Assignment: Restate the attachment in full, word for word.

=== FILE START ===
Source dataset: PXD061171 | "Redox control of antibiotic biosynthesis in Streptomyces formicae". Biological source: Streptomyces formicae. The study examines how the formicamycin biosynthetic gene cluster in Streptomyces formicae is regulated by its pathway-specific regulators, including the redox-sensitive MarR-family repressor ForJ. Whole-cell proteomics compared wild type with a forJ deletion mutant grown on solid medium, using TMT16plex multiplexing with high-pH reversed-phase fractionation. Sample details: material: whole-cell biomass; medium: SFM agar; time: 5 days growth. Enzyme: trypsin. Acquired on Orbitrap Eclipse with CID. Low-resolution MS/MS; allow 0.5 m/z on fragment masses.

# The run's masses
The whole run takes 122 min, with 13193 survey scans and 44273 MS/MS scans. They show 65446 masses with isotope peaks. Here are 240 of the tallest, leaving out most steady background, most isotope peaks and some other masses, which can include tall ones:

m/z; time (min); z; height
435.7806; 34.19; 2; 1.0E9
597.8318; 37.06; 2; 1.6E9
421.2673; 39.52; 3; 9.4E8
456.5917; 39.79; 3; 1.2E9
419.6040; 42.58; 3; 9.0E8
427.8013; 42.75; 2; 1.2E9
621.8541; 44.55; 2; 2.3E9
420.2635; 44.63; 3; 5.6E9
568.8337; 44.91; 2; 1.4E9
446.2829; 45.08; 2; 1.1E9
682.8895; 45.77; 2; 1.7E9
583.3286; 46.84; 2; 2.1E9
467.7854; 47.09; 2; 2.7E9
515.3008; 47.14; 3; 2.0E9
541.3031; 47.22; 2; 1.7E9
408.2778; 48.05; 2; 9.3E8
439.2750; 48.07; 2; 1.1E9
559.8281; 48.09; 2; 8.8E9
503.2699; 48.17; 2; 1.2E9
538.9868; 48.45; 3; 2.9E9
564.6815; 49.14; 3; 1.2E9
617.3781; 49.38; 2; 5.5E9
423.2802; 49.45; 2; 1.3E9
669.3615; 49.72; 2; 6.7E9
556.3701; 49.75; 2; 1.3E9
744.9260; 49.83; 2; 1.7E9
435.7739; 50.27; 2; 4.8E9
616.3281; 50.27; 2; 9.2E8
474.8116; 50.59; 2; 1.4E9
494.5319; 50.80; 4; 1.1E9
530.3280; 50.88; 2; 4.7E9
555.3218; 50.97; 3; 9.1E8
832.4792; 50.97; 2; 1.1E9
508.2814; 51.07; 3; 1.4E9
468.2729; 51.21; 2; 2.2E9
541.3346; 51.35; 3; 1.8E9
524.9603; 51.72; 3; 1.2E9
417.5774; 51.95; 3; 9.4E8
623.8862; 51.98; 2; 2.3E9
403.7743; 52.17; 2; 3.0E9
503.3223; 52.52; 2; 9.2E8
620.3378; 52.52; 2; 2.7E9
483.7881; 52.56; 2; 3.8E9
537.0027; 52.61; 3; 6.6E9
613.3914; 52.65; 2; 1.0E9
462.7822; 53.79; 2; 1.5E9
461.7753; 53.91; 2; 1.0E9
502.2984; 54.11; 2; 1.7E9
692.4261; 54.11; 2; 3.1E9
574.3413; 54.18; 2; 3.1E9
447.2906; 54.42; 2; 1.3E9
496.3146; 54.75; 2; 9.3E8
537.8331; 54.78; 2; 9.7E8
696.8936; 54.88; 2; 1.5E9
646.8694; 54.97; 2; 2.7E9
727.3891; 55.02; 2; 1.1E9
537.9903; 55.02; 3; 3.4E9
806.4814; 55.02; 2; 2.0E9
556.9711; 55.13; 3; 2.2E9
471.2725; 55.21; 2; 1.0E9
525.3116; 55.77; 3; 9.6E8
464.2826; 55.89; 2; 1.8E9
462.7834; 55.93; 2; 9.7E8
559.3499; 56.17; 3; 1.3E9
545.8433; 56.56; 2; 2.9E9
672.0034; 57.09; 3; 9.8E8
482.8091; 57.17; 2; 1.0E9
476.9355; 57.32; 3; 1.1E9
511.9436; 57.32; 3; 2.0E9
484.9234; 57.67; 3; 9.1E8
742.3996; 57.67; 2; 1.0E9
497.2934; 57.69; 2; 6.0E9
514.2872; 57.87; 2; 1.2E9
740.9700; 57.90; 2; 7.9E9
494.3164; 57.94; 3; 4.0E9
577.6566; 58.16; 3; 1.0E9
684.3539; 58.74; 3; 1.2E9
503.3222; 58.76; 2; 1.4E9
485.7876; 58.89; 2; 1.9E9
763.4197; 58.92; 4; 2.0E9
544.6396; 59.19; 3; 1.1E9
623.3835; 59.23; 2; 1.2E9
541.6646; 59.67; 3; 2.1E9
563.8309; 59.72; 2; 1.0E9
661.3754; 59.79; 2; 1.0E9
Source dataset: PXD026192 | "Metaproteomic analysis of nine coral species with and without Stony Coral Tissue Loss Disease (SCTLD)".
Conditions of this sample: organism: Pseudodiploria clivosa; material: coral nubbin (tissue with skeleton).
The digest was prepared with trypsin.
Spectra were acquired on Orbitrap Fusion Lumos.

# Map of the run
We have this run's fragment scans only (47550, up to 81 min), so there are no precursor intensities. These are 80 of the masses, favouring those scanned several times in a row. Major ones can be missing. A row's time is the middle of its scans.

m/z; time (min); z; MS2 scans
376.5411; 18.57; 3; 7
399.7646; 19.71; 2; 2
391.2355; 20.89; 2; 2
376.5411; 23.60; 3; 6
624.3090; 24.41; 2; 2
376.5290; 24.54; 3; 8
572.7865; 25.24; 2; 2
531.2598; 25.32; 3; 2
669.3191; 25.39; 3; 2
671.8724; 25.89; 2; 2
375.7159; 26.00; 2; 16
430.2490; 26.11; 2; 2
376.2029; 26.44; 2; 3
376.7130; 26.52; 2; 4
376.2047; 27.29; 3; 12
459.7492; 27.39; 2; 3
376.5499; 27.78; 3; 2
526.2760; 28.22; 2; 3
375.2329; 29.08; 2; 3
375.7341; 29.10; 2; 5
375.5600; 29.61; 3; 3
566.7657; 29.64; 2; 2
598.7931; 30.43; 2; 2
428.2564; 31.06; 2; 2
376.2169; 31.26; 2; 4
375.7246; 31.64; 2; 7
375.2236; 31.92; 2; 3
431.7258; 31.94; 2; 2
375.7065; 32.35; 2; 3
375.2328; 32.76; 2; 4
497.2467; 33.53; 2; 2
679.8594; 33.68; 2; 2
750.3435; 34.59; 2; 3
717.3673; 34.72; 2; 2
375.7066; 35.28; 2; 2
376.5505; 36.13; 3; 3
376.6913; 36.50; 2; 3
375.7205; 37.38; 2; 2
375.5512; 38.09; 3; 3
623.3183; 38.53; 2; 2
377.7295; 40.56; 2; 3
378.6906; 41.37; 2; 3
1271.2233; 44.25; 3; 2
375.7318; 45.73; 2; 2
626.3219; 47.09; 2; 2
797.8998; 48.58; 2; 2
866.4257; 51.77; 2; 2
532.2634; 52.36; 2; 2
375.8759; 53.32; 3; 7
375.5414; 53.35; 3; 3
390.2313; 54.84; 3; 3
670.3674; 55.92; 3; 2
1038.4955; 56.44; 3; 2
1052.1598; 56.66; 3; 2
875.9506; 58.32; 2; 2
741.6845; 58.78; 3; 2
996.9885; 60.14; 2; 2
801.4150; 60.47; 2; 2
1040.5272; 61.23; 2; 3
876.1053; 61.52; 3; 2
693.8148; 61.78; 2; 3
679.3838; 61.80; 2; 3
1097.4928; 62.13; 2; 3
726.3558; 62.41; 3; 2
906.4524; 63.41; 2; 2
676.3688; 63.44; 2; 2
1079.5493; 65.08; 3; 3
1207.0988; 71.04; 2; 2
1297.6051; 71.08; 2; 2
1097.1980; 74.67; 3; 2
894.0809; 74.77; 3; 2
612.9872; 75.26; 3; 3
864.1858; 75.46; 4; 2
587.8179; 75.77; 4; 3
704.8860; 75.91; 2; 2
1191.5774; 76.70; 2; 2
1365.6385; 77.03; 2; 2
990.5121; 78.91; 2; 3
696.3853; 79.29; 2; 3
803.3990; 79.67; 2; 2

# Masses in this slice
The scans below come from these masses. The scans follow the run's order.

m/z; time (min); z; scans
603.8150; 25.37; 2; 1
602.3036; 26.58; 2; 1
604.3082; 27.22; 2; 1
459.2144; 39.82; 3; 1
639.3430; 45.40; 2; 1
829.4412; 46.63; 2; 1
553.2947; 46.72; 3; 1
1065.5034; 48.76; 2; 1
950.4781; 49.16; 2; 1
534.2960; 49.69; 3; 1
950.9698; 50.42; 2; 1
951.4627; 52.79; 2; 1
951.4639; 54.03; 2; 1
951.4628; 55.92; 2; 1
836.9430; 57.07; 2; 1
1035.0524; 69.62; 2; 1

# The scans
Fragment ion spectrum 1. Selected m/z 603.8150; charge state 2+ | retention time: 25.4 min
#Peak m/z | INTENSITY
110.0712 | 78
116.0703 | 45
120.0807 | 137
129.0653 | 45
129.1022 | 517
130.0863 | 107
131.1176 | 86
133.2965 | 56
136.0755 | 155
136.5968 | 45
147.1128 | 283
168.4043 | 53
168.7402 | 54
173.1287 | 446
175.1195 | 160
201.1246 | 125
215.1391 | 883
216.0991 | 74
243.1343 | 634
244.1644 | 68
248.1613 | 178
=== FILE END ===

Source dataset: PXD061171 | "Redox control of antibiotic biosynthesis in Streptomyces formicae". Biological source: Streptomyces formicae. The study examines how the formicamycin biosynthetic gene cluster in Streptomyces formicae is regulated by its pathway-specific regulators, including the redox-sensitive MarR-family repressor ForJ. Whole-cell proteomics compared wild type with a forJ deletion mutant grown on solid medium, using TMT16plex multiplexing with high-pH reversed-phase fractionation. Sample details: material: whole-cell biomass; medium: SFM agar; time: 5 days growth. Enzyme: trypsin. Acquired on Orbitrap Eclipse with CID. Low-resolution MS/MS; allow 0.5 m/z on fragment masses.

# The run's masses
The whole run takes 122 min, with 13193 survey scans and 44273 MS/MS scans. They show 65446 masses with isotope peaks. Here are 240 of the tallest, leaving out most steady background, most isotope peaks and some other masses, which can include tall ones:

m/z; time (min); z; height
435.7806; 34.19; 2; 1.0E9
597.8318; 37.06; 2; 1.6E9
421.2673; 39.52; 3; 9.4E8
456.5917; 39.79; 3; 1.2E9
419.6040; 42.58; 3; 9.0E8
427.8013; 42.75; 2; 1.2E9
621.8541; 44.55; 2; 2.3E9
420.2635; 44.63; 3; 5.6E9
568.8337; 44.91; 2; 1.4E9
446.2829; 45.08; 2; 1.1E9
682.8895; 45.77; 2; 1.7E9
583.3286; 46.84; 2; 2.1E9
467.7854; 47.09; 2; 2.7E9
515.3008; 47.14; 3; 2.0E9
541.3031; 47.22; 2; 1.7E9
408.2778; 48.05; 2; 9.3E8
439.2750; 48.07; 2; 1.1E9
559.8281; 48.09; 2; 8.8E9
503.2699; 48.17; 2; 1.2E9
538.9868; 48.45; 3; 2.9E9
564.6815; 49.14; 3; 1.2E9
617.3781; 49.38; 2; 5.5E9
423.2802; 49.45; 2; 1.3E9
669.3615; 49.72; 2; 6.7E9
556.3701; 49.75; 2; 1.3E9
744.9260; 49.83; 2; 1.7E9
435.7739; 50.27; 2; 4.8E9
616.3281; 50.27; 2; 9.2E8
474.8116; 50.59; 2; 1.4E9
494.5319; 50.80; 4; 1.1E9
530.3280; 50.88; 2; 4.7E9
555.3218; 50.97; 3; 9.1E8
832.4792; 50.97; 2; 1.1E9
508.2814; 51.07; 3; 1.4E9
468.2729; 51.21; 2; 2.2E9
541.3346; 51.35; 3; 1.8E9
524.9603; 51.72; 3; 1.2E9
417.5774; 51.95; 3; 9.4E8
623.8862; 51.98; 2; 2.3E9
403.7743; 52.17; 2; 3.0E9
503.3223; 52.52; 2; 9.2E8
620.3378; 52.52; 2; 2.7E9
483.7881; 52.56; 2; 3.8E9
537.0027; 52.61; 3; 6.6E9
613.3914; 52.65; 2; 1.0E9
462.7822; 53.79; 2; 1.5E9
461.7753; 53.91; 2; 1.0E9
502.2984; 54.11; 2; 1.7E9
692.4261; 54.11; 2; 3.1E9
574.3413; 54.18; 2; 3.1E9
447.2906; 54.42; 2; 1.3E9
496.3146; 54.75; 2; 9.3E8
537.8331; 54.78; 2; 9.7E8
696.8936; 54.88; 2; 1.5E9
646.8694; 54.97; 2; 2.7E9
727.3891; 55.02; 2; 1.1E9
537.9903; 55.02; 3; 3.4E9
806.4814; 55.02; 2; 2.0E9
556.9711; 55.13; 3; 2.2E9
471.2725; 55.21; 2; 1.0E9
525.3116; 55.77; 3; 9.6E8
464.2826; 55.89; 2; 1.8E9
462.7834; 55.93; 2; 9.7E8
559.3499; 56.17; 3; 1.3E9
545.8433; 56.56; 2; 2.9E9
672.0034; 57.09; 3; 9.8E8
482.8091; 57.17; 2; 1.0E9
476.9355; 57.32; 3; 1.1E9
511.9436; 57.32; 3; 2.0E9
484.9234; 57.67; 3; 9.1E8
742.3996; 57.67; 2; 1.0E9
497.2934; 57.69; 2; 6.0E9
514.2872; 57.87; 2; 1.2E9
740.9700; 57.90; 2; 7.9E9
494.3164; 57.94; 3; 4.0E9
577.6566; 58.16; 3; 1.0E9
684.3539; 58.74; 3; 1.2E9
503.3222; 58.76; 2; 1.4E9
485.7876; 58.89; 2; 1.9E9
763.4197; 58.92; 4; 2.0E9
544.6396; 59.19; 3; 1.1E9
623.3835; 59.23; 2; 1.2E9
541.6646; 59.67; 3; 2.1E9
563.8309; 59.72; 2; 1.0E9
661.3754; 59.79; 2; 1.0E9
Source dataset: PXD026192 | "Metaproteomic analysis of nine coral species with and without Stony Coral Tissue Loss Disease (SCTLD)".
Conditions of this sample: organism: Pseudodiploria clivosa; material: coral nubbin (tissue with skeleton).
The digest was prepared with trypsin.
Spectra were acquired on Orbitrap Fusion Lumos.

# Map of the run
We have this run's fragment scans only (47550, up to 81 min), so there are no precursor intensities. These are 80 of the masses, favouring those scanned several times in a row. Major ones can be missing. A row's time is the middle of its scans.

m/z; time (min); z; MS2 scans
376.5411; 18.57; 3; 7
399.7646; 19.71; 2; 2
391.2355; 20.89; 2; 2
376.5411; 23.60; 3; 6
624.3090; 24.41; 2; 2
376.5290; 24.54; 3; 8
572.7865; 25.24; 2; 2
531.2598; 25.32; 3; 2
669.3191; 25.39; 3; 2
671.8724; 25.89; 2; 2
375.7159; 26.00; 2; 16
430.2490; 26.11; 2; 2
376.2029; 26.44; 2; 3
376.7130; 26.52; 2; 4
376.2047; 27.29; 3; 12
459.7492; 27.39; 2; 3
376.5499; 27.78; 3; 2
526.2760; 28.22; 2; 3
375.2329; 29.08; 2; 3
375.7341; 29.10; 2; 5
375.5600; 29.61; 3; 3
566.7657; 29.64; 2; 2
598.7931; 30.43; 2; 2
428.2564; 31.06; 2; 2
376.2169; 31.26; 2; 4
375.7246; 31.64; 2; 7
375.2236; 31.92; 2; 3
431.7258; 31.94; 2; 2
375.7065; 32.35; 2; 3
375.2328; 32.76; 2; 4
497.2467; 33.53; 2; 2
679.8594; 33.68; 2; 2
750.3435; 34.59; 2; 3
717.3673; 34.72; 2; 2
375.7066; 35.28; 2; 2
376.5505; 36.13; 3; 3
376.6913; 36.50; 2; 3
375.7205; 37.38; 2; 2
375.5512; 38.09; 3; 3
623.3183; 38.53; 2; 2
377.7295; 40.56; 2; 3
378.6906; 41.37; 2; 3
1271.2233; 44.25; 3; 2
375.7318; 45.73; 2; 2
626.3219; 47.09; 2; 2
797.8998; 48.58; 2; 2
866.4257; 51.77; 2; 2
532.2634; 52.36; 2; 2
375.8759; 53.32; 3; 7
375.5414; 53.35; 3; 3
390.2313; 54.84; 3; 3
670.3674; 55.92; 3; 2
1038.4955; 56.44; 3; 2
1052.1598; 56.66; 3; 2
875.9506; 58.32; 2; 2
741.6845; 58.78; 3; 2
996.9885; 60.14; 2; 2
801.4150; 60.47; 2; 2
1040.5272; 61.23; 2; 3
876.1053; 61.52; 3; 2
693.8148; 61.78; 2; 3
679.3838; 61.80; 2; 3
1097.4928; 62.13; 2; 3
726.3558; 62.41; 3; 2
906.4524; 63.41; 2; 2
676.3688; 63.44; 2; 2
1079.5493; 65.08; 3; 3
1207.0988; 71.04; 2; 2
1297.6051; 71.08; 2; 2
1097.1980; 74.67; 3; 2
894.0809; 74.77; 3; 2
612.9872; 75.26; 3; 3
864.1858; 75.46; 4; 2
587.8179; 75.77; 4; 3
704.8860; 75.91; 2; 2
1191.5774; 76.70; 2; 2
1365.6385; 77.03; 2; 2
990.5121; 78.91; 2; 3
696.3853; 79.29; 2; 3
803.3990; 79.67; 2; 2

# Masses in this slice
The scans below come from these masses. The scans follow the run's order.

m/z; time (min); z; scans
603.8150; 25.37; 2; 1
602.3036; 26.58; 2; 1
604.3082; 27.22; 2; 1
459.2144; 39.82; 3; 1
639.3430; 45.40; 2; 1
829.4412; 46.63; 2; 1
553.2947; 46.72; 3; 1
1065.5034; 48.76; 2; 1
950.4781; 49.16; 2; 1
534.2960; 49.69; 3; 1
950.9698; 50.42; 2; 1
951.4627; 52.79; 2; 1
951.4639; 54.03; 2; 1
951.4628; 55.92; 2; 1
836.9430; 57.07; 2; 1
1035.0524; 69.62; 2; 1

# The scans
Fragment ion spectrum 1. Selected m/z 603.8150; charge state 2+ | retention time: 25.4 min
#Peak m/z | INTENSITY
110.0712 | 78
116.0703 | 45
120.0807 | 137
129.0653 | 45
129.1022 | 517
130.0863 | 107
131.1176 | 86
133.2965 | 56
136.0755 | 155
136.5968 | 45
147.1128 | 283
168.4043 | 53
168.7402 | 54
173.1287 | 446
175.1195 | 160
201.1246 | 125
215.1391 | 883
216.0991 | 74
243.1343 | 634
244.1644 | 68
248.1613 | 178